Oakland’s climate action plan relies on a partner: You
on May 26, 2011
The city of Oakland wants to put its energy and climate action plan into practice, and you’re part of it.
The plan aims to reduce Oakland’s greenhouse gas emissions 36 percent by 2020 and requires individuals’ help to get the job done. The city is asking Oakland residents to take carbon-conscious steps by driving less and outfitting their homes to consume less energy. This includes asking residents to retrofit and weatherize their homes to help reduce city-wide electricity use by 36 percent and natural gas consumption by 14 percent. The plan suggests Oaklanders consider installing solar panels, switching to a fuel-efficient vehicle, buying locally grown food, and other small actions to do their part.
Sustainability Coordinator Garret Fitzgerald, who spearheads the plan for the Department of Public Works, recognizes he’s asking for personal sacrifice, especially when it comes to changing transportation habits. “We’re hoping that Oakland residents, one out of every five times they were going to drive a car, they’ll choose not to,” Fitzgerald said. “Driving 20 percent less is a huge change for everybody.”
City staff worked with community members to create the tough benchmarks as part of the Energy and Climate Action Plan. The plan has been in development since 2008, when the city held public workshops to gather input. Oakland City Council adopted the plan and sent it on to environmental review in March. Scientists say that without significant action to combat climate change, Oakland will see decreasing air quality, worsening floods, more frequent wildfires and reduced water supply over the next hundred years.
The city has already taken several administrative actions to support reducing greenhouse emissions, including launching a downtown shuttle to encourage public transit, adopting a green building ordinance that mandates energy efficiency standards for new construction, and expanding weatherization efforts to retrofit existing Oakland homes for energy efficiency. But even with the plan’s 61 actions in effect, Fitzgerald said it won’t be enough to reach the benchmark of a 36 percent reduction in emissions without community support.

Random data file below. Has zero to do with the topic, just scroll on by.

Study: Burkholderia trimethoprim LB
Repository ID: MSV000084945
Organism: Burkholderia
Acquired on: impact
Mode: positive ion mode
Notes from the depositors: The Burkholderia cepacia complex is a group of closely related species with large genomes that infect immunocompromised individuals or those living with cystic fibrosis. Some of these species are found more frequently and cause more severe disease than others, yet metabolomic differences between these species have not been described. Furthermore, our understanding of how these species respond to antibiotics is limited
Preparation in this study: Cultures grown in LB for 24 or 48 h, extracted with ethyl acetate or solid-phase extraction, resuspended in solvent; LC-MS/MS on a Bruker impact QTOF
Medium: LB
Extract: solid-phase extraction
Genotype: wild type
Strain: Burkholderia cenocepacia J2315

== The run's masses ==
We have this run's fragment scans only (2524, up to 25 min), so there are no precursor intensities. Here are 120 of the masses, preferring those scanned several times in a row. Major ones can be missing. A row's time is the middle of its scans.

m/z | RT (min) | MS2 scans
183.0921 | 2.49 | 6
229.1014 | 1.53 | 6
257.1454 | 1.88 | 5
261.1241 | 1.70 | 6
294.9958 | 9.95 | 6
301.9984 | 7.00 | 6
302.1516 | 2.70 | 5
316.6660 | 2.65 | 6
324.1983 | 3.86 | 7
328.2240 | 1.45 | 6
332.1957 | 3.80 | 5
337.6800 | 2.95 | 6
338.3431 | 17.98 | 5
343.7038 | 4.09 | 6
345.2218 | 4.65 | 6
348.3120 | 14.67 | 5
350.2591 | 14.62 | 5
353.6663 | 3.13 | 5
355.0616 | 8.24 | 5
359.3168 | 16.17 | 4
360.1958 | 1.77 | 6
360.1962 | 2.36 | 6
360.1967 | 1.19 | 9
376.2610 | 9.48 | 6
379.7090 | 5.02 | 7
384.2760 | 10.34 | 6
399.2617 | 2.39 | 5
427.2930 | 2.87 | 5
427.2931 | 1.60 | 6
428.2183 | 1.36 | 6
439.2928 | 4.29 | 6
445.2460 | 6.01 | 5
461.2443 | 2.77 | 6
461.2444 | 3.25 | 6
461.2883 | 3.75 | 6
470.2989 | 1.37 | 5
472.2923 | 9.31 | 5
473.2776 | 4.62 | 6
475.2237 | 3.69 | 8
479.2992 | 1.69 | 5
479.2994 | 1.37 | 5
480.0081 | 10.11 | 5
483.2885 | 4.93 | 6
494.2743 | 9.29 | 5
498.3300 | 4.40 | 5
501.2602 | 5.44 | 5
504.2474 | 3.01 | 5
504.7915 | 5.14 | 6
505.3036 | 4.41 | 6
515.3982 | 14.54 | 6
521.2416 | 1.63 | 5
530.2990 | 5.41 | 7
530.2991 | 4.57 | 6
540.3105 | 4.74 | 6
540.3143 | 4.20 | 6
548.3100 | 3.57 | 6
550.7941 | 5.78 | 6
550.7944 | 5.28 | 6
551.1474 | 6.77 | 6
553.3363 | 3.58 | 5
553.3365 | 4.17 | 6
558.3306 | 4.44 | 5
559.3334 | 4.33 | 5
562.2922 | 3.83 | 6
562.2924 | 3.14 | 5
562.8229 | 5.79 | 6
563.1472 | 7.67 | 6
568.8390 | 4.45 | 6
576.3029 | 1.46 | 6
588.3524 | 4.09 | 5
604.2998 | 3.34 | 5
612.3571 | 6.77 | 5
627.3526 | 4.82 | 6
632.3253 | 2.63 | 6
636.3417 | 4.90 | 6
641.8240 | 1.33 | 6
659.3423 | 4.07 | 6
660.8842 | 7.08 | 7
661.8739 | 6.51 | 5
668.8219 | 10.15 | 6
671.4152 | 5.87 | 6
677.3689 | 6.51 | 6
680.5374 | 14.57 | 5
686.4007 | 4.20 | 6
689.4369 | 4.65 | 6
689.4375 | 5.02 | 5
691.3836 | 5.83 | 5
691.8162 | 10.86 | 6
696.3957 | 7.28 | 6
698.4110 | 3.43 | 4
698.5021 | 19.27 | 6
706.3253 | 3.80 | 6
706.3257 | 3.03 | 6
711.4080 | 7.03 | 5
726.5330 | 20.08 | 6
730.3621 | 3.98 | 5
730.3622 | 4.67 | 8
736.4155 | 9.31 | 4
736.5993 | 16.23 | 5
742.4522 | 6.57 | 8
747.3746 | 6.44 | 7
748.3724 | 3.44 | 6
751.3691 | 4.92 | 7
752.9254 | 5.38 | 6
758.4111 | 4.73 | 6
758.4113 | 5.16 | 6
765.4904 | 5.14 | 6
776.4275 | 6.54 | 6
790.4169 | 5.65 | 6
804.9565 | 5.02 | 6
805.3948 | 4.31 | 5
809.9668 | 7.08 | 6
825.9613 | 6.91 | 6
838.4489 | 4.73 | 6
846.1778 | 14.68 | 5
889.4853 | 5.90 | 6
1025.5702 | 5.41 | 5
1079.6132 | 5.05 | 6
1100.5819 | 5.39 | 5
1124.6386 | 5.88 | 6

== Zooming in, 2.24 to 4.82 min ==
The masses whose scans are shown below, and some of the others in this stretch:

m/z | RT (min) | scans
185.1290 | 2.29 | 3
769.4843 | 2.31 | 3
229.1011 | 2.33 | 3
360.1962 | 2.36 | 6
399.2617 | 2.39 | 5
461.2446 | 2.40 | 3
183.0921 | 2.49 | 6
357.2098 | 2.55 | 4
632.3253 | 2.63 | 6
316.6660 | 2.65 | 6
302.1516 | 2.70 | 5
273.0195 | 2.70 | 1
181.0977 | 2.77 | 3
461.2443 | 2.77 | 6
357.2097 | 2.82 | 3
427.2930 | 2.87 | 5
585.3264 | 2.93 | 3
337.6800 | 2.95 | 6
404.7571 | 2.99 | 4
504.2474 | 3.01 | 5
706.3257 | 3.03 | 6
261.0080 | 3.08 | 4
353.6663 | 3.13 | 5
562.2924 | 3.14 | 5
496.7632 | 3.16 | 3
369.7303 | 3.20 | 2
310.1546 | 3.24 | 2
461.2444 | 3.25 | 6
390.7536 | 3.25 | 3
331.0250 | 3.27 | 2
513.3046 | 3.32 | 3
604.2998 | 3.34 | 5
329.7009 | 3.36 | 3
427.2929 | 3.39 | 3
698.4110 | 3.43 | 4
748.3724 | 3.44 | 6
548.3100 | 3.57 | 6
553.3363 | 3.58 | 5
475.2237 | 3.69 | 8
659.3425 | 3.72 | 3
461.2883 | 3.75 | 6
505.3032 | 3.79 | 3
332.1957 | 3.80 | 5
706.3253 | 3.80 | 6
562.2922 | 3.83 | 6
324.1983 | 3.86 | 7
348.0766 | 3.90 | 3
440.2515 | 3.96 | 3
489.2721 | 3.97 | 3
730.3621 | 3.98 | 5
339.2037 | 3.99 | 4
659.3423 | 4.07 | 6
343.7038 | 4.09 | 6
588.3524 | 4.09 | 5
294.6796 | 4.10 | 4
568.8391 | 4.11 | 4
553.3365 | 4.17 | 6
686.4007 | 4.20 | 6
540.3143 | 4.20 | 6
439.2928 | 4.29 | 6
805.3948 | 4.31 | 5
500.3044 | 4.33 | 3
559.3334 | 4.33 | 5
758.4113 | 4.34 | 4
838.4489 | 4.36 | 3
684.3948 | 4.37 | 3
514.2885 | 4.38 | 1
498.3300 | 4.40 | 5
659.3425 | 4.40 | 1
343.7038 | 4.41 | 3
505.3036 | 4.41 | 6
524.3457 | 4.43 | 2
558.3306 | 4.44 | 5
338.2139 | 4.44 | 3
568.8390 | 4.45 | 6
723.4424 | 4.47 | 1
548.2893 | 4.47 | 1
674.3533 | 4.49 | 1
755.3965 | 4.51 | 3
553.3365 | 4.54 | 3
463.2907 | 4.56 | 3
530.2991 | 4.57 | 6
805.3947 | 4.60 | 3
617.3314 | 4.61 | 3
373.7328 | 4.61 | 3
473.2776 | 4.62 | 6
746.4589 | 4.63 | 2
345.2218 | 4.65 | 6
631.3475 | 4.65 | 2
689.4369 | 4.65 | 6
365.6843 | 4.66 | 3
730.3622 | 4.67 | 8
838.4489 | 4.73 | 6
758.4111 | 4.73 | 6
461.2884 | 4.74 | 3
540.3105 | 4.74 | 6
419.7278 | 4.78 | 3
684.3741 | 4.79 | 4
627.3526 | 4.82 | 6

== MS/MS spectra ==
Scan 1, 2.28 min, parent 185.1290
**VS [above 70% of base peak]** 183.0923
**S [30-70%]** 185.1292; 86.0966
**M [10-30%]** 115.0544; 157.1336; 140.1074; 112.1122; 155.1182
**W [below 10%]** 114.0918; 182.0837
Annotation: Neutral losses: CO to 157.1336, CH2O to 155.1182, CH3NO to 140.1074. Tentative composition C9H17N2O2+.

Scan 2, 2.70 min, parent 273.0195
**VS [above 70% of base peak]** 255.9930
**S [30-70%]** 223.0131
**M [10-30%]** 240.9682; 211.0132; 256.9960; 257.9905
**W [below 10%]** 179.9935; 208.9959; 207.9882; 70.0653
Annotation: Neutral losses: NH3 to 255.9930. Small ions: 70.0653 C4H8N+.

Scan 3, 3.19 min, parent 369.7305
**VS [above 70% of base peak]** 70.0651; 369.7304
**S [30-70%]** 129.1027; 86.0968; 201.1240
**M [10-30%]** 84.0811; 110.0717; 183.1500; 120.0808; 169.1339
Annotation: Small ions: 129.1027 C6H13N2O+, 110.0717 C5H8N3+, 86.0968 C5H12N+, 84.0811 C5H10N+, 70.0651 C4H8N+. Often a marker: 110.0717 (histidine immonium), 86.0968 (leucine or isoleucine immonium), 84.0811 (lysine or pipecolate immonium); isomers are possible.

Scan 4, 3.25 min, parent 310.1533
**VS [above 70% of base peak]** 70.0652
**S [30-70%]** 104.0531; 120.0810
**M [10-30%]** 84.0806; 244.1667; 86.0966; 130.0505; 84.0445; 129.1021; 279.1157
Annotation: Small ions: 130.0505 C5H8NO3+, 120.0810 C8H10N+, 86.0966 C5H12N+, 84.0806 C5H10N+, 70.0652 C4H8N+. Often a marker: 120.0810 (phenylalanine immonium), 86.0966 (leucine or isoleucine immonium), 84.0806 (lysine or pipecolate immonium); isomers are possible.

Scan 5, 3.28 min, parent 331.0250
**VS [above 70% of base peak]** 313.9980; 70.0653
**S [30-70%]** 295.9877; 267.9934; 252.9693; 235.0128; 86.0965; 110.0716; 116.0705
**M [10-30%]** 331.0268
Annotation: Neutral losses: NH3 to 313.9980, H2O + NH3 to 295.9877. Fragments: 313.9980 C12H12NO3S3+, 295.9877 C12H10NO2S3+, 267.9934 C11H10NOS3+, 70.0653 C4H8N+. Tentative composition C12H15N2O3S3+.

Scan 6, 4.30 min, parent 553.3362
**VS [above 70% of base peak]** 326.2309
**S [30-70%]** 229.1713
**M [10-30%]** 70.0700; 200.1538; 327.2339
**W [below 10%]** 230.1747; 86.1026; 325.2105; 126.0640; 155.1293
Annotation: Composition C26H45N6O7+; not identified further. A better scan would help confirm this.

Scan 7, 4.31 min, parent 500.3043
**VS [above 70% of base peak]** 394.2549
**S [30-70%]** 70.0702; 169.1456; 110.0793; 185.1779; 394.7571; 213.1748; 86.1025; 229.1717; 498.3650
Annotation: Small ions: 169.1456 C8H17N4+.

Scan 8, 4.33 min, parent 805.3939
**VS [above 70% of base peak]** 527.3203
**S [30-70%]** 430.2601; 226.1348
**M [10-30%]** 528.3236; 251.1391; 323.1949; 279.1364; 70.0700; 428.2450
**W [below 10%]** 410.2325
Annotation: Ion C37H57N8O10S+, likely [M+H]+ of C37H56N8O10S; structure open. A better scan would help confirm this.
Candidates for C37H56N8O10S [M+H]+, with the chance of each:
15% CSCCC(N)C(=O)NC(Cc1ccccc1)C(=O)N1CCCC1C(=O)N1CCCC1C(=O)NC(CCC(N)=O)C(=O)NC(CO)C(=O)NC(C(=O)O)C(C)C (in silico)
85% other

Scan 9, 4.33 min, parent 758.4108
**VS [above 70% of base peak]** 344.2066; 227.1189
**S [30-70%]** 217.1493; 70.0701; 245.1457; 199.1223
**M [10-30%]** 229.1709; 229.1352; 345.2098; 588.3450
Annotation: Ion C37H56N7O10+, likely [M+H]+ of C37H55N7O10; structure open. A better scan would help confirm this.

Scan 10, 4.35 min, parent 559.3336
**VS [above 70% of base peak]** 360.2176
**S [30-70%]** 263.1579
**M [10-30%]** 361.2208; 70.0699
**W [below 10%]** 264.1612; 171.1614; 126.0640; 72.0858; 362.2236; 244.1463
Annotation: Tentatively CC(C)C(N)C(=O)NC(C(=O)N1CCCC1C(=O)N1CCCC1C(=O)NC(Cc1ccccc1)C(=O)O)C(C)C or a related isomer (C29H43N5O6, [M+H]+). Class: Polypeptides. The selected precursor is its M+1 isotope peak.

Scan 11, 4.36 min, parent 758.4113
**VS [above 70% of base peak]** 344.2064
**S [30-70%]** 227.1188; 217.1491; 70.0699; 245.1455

“Hitting the targets will require a lot more than the city accomplishing its to-do list,” Fitzgerald said. “It’ll require a lot of complimentary, voluntary action by everybody in the community.”
While the city asks residents to contribute to a global good, some effects will be felt locally. Oakland’s carbon emissions affect local air quality. Hot days and high emissions combine to create concentrations of ground level ozone, says Abby Young, a principal environmental planner at the Bay Area Air Quality Management District. “Another common term for it is smog,” Young said.
“That [smog] can exacerbate any type of lung ailment,” Young said, like “chronic respiratory problems, which are usually felt by older people or younger folks.”
Young said that plans like Oakland’s, which calls for reducing energy and water use in addition to cutting back on carbon emissions from cars, have a direct impact on Bay Area air quality, because of the linear relationship between fossil fuels burned and the amount of smog in the air. “Even though this isn’t a local air pollution plan, it creates local air pollution solutions,” Young said.
When it comes to most other local impacts of climate change, scientists don’t completely understand how quickly they could be reversed by lowering greenhouse gas emissions worldwide. Scientists are not sure how quickly sea level rise will progress, nor how much it could be stemmed by reduced greenhouse gas emissions.